The importance of being full of yourself
Children often seem to have boundless energy and, if they’re lucky enough to feel securely loved, boundless belief in how lovable they are.
As adults this kind of boundless belief is regarded as odd, as ‘vain’ or ‘narcissistic’, being ‘too full of yourself’. (This is a curious phrase in itself; how can someone be ‘too’ full of themselves? Whom else are they supposed to be full of?)
There tends to be an ongoing confusion between self-love and narcissism, however they are quite different. If we can define self-love as being full of love for oneself, then narcissism is the opposite of this; a core lack of self-love and belief in one’s lovability – an emptiness rather than a fullness.
Narcissism can be seen as a sort of impersonation of self-love and often involves exaggerated or inflated behaviour and beliefs to compensate for a core lack of security also known as the ‘narcissistic wound’. A wound is something to be defended against all costs; by presenting a protective, indomitable version of oneself to the world and relying on the world to reflect this back.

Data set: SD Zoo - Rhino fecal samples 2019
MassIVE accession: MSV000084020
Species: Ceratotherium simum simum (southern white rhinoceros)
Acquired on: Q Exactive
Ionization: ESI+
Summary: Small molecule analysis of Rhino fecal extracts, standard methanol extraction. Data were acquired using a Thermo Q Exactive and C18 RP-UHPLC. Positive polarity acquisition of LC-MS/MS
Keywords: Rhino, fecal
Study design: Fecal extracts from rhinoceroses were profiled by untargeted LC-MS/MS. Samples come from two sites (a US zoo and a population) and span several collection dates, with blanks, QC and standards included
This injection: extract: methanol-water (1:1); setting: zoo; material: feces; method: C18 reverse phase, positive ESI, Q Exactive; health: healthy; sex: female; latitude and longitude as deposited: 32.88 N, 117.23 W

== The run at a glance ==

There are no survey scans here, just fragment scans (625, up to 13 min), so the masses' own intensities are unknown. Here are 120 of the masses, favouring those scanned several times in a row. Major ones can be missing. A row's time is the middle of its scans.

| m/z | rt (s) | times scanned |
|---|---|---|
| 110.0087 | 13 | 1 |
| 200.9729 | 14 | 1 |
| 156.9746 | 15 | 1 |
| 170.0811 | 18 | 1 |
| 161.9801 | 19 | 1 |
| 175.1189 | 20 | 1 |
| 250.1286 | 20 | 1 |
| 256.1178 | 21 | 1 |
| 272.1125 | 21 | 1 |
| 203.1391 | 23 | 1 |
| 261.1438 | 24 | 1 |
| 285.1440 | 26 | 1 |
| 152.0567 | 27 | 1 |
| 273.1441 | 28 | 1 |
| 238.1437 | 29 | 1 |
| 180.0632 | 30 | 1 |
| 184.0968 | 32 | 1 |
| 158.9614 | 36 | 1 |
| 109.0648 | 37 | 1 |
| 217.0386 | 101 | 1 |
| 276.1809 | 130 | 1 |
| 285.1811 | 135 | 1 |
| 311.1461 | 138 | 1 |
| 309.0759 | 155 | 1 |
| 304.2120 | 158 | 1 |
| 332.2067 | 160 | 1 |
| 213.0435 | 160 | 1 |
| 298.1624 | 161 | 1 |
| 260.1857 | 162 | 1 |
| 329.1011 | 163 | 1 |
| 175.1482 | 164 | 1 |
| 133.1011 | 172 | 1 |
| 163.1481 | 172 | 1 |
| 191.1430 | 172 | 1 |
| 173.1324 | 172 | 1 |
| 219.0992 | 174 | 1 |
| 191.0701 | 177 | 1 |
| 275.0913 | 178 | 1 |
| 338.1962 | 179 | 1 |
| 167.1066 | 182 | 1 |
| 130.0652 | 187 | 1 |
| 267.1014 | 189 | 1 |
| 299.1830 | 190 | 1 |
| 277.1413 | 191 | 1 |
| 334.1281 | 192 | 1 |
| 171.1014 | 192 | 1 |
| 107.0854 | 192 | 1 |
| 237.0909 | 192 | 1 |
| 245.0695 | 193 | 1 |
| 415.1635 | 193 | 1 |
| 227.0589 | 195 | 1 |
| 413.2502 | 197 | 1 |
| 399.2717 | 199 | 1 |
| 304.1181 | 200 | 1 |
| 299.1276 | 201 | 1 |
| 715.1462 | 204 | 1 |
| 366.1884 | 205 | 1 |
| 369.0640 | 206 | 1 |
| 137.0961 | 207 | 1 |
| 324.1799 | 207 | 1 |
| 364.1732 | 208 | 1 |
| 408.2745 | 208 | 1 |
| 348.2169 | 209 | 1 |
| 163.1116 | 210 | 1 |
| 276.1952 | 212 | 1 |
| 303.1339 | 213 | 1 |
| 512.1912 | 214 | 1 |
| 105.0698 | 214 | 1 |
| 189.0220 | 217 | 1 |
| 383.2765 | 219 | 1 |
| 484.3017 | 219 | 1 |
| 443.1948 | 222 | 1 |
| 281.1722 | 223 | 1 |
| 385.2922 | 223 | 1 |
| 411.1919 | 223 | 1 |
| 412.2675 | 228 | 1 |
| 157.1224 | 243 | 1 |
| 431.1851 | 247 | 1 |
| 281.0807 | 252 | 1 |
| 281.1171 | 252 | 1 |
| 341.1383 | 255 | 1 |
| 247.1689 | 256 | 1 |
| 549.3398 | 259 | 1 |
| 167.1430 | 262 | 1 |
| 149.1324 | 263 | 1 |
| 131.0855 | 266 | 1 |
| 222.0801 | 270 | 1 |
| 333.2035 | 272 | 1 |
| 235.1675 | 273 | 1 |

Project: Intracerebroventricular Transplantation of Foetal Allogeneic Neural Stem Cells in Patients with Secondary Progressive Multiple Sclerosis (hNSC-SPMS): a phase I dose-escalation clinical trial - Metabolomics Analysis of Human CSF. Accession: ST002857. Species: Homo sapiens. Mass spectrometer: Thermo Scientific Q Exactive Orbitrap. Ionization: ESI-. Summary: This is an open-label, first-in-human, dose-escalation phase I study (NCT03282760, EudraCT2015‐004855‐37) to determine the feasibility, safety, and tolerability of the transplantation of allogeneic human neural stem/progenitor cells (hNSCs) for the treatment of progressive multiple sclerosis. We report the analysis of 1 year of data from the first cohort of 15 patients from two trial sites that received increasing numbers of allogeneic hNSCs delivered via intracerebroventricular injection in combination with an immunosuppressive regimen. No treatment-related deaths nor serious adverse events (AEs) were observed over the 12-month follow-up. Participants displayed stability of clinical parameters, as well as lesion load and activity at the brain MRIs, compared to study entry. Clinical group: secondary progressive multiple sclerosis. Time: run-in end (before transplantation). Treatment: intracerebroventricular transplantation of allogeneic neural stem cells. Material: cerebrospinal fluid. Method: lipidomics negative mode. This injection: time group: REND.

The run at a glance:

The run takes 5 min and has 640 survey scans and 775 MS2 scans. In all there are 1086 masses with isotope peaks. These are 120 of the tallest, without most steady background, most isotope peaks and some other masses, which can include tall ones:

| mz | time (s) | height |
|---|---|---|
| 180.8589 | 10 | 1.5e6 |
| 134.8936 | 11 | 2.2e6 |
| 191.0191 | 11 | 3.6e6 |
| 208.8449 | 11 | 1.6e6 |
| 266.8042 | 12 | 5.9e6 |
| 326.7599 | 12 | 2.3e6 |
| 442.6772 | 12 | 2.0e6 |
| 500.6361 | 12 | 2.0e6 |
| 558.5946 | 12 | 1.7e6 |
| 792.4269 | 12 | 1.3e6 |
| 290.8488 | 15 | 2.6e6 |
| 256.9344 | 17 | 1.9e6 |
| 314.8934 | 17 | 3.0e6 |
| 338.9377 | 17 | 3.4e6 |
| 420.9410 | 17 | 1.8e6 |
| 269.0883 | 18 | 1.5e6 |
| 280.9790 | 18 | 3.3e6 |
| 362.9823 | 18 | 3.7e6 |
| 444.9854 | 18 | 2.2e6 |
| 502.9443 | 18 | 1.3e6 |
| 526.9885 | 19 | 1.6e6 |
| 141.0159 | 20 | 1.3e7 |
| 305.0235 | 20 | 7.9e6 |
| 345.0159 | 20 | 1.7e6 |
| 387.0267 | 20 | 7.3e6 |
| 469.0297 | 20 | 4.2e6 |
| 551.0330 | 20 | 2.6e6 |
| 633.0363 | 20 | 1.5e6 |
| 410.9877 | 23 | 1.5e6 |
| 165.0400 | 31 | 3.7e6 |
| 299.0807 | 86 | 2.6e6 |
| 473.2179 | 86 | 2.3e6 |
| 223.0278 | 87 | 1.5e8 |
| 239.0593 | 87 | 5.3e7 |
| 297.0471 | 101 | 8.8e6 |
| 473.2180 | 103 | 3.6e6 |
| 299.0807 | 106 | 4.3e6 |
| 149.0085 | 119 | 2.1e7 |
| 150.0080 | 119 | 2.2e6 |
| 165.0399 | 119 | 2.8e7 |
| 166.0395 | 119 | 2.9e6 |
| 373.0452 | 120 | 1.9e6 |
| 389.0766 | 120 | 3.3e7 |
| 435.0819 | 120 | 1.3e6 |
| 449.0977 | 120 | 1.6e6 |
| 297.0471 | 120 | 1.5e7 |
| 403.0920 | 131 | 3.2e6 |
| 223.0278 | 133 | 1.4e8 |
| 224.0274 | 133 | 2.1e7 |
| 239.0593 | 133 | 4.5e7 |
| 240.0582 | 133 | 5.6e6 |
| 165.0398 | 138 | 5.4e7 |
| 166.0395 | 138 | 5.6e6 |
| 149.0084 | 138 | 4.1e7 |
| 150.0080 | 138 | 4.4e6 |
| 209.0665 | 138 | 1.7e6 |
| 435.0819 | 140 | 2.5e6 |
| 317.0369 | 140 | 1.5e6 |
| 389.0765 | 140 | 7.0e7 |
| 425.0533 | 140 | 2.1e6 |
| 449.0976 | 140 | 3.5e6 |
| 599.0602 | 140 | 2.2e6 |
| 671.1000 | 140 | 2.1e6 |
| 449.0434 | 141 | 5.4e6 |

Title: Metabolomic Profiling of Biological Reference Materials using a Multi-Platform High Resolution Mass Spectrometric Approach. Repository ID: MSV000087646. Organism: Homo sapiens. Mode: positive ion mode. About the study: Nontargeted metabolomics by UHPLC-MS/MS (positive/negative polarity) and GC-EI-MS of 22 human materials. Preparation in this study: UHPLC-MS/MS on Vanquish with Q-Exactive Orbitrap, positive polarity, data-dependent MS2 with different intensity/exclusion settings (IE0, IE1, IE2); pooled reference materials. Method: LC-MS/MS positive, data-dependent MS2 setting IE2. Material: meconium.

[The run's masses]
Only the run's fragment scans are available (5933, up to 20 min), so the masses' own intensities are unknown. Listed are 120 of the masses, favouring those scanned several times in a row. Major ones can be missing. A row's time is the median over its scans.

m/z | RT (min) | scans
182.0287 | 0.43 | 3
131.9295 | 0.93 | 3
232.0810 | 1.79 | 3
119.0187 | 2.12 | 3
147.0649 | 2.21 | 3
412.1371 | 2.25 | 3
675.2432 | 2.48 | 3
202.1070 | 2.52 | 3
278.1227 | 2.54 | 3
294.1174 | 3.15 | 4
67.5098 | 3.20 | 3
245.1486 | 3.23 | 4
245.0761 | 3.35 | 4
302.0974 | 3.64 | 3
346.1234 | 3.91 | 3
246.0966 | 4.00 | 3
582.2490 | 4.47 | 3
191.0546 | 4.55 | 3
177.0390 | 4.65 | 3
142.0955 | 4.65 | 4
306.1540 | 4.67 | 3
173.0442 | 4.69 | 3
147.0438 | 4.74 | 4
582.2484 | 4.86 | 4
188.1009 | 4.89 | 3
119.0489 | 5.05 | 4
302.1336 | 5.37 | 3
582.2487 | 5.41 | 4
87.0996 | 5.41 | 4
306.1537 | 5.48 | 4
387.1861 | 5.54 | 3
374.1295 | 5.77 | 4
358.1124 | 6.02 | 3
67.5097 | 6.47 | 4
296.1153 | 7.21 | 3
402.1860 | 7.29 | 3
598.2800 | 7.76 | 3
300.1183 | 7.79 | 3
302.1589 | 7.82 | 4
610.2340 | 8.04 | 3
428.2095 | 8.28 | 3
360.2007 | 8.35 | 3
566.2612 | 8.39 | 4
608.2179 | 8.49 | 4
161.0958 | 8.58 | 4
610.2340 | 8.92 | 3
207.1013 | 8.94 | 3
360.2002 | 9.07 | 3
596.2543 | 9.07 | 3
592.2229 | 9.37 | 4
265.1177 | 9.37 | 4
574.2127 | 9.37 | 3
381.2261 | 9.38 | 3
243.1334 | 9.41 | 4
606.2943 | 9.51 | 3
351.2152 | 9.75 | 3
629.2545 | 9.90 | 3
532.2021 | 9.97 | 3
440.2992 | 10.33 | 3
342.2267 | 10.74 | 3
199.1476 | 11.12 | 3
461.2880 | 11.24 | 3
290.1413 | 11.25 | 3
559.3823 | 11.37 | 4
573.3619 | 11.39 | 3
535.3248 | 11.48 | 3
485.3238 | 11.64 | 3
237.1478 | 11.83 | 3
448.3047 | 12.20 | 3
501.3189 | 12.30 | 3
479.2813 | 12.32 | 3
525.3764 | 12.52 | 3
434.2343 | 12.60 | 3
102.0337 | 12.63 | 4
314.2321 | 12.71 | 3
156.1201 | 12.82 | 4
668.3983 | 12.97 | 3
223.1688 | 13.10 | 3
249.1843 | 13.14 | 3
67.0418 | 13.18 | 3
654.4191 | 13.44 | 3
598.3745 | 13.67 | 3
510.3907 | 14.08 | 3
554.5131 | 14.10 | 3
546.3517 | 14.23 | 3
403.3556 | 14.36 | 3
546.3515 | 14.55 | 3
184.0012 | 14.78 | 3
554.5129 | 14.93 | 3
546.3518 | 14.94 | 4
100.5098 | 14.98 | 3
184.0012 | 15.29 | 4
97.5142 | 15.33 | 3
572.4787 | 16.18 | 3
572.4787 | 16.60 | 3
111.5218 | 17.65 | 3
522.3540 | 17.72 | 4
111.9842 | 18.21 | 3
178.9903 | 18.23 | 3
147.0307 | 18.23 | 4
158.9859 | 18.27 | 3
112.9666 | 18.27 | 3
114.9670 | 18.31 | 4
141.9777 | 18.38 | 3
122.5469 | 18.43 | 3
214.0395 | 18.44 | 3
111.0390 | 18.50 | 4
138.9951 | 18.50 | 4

If we can define self-love as being full of love for oneself, then narcissism is the opposite of this; a core lack of self-love and belief in one’s lovability – an emptiness rather than a fullness.
Narcissism is not unusual, in fact in our social media age, presenting contrived, idealised versions of ourselves and our lives – a sort of digital age narcissism – tend to be the rule rather than the exception.
But relying on the external world to fuel a sense of security is precarious because the world is ever-changing, unreliable and not in our control. If we depend solely on it as a resource it can fuel feelings of alienation from ourselves and others.
The core lack of self or security at the heart of narcissism can be seen through other therapeutic and healing traditions. In Shamanism, it is understood that mental, emotional and physical problems are the result of not being full of your whole self or soul, your own vitality and energy.
Retrieving missing parts of our self, is a process known as soul retrieval in shamanic work. These missing parts or ‘self-states’, often relate back to childhood when we had to give up aspects of our vital selves in order to feel loved or accepted or cope with difficult circumstances or events.
Learning to become full of oneself again is often a process of connecting with and integrating these missing parts, and then embarking on a conscious relationship with them. A good start might be to do something as an adult that you liked to do as a child. Shamanically this is seen as a process of ‘calling’ the part of the soul back home. It might also be a good deal of fun too.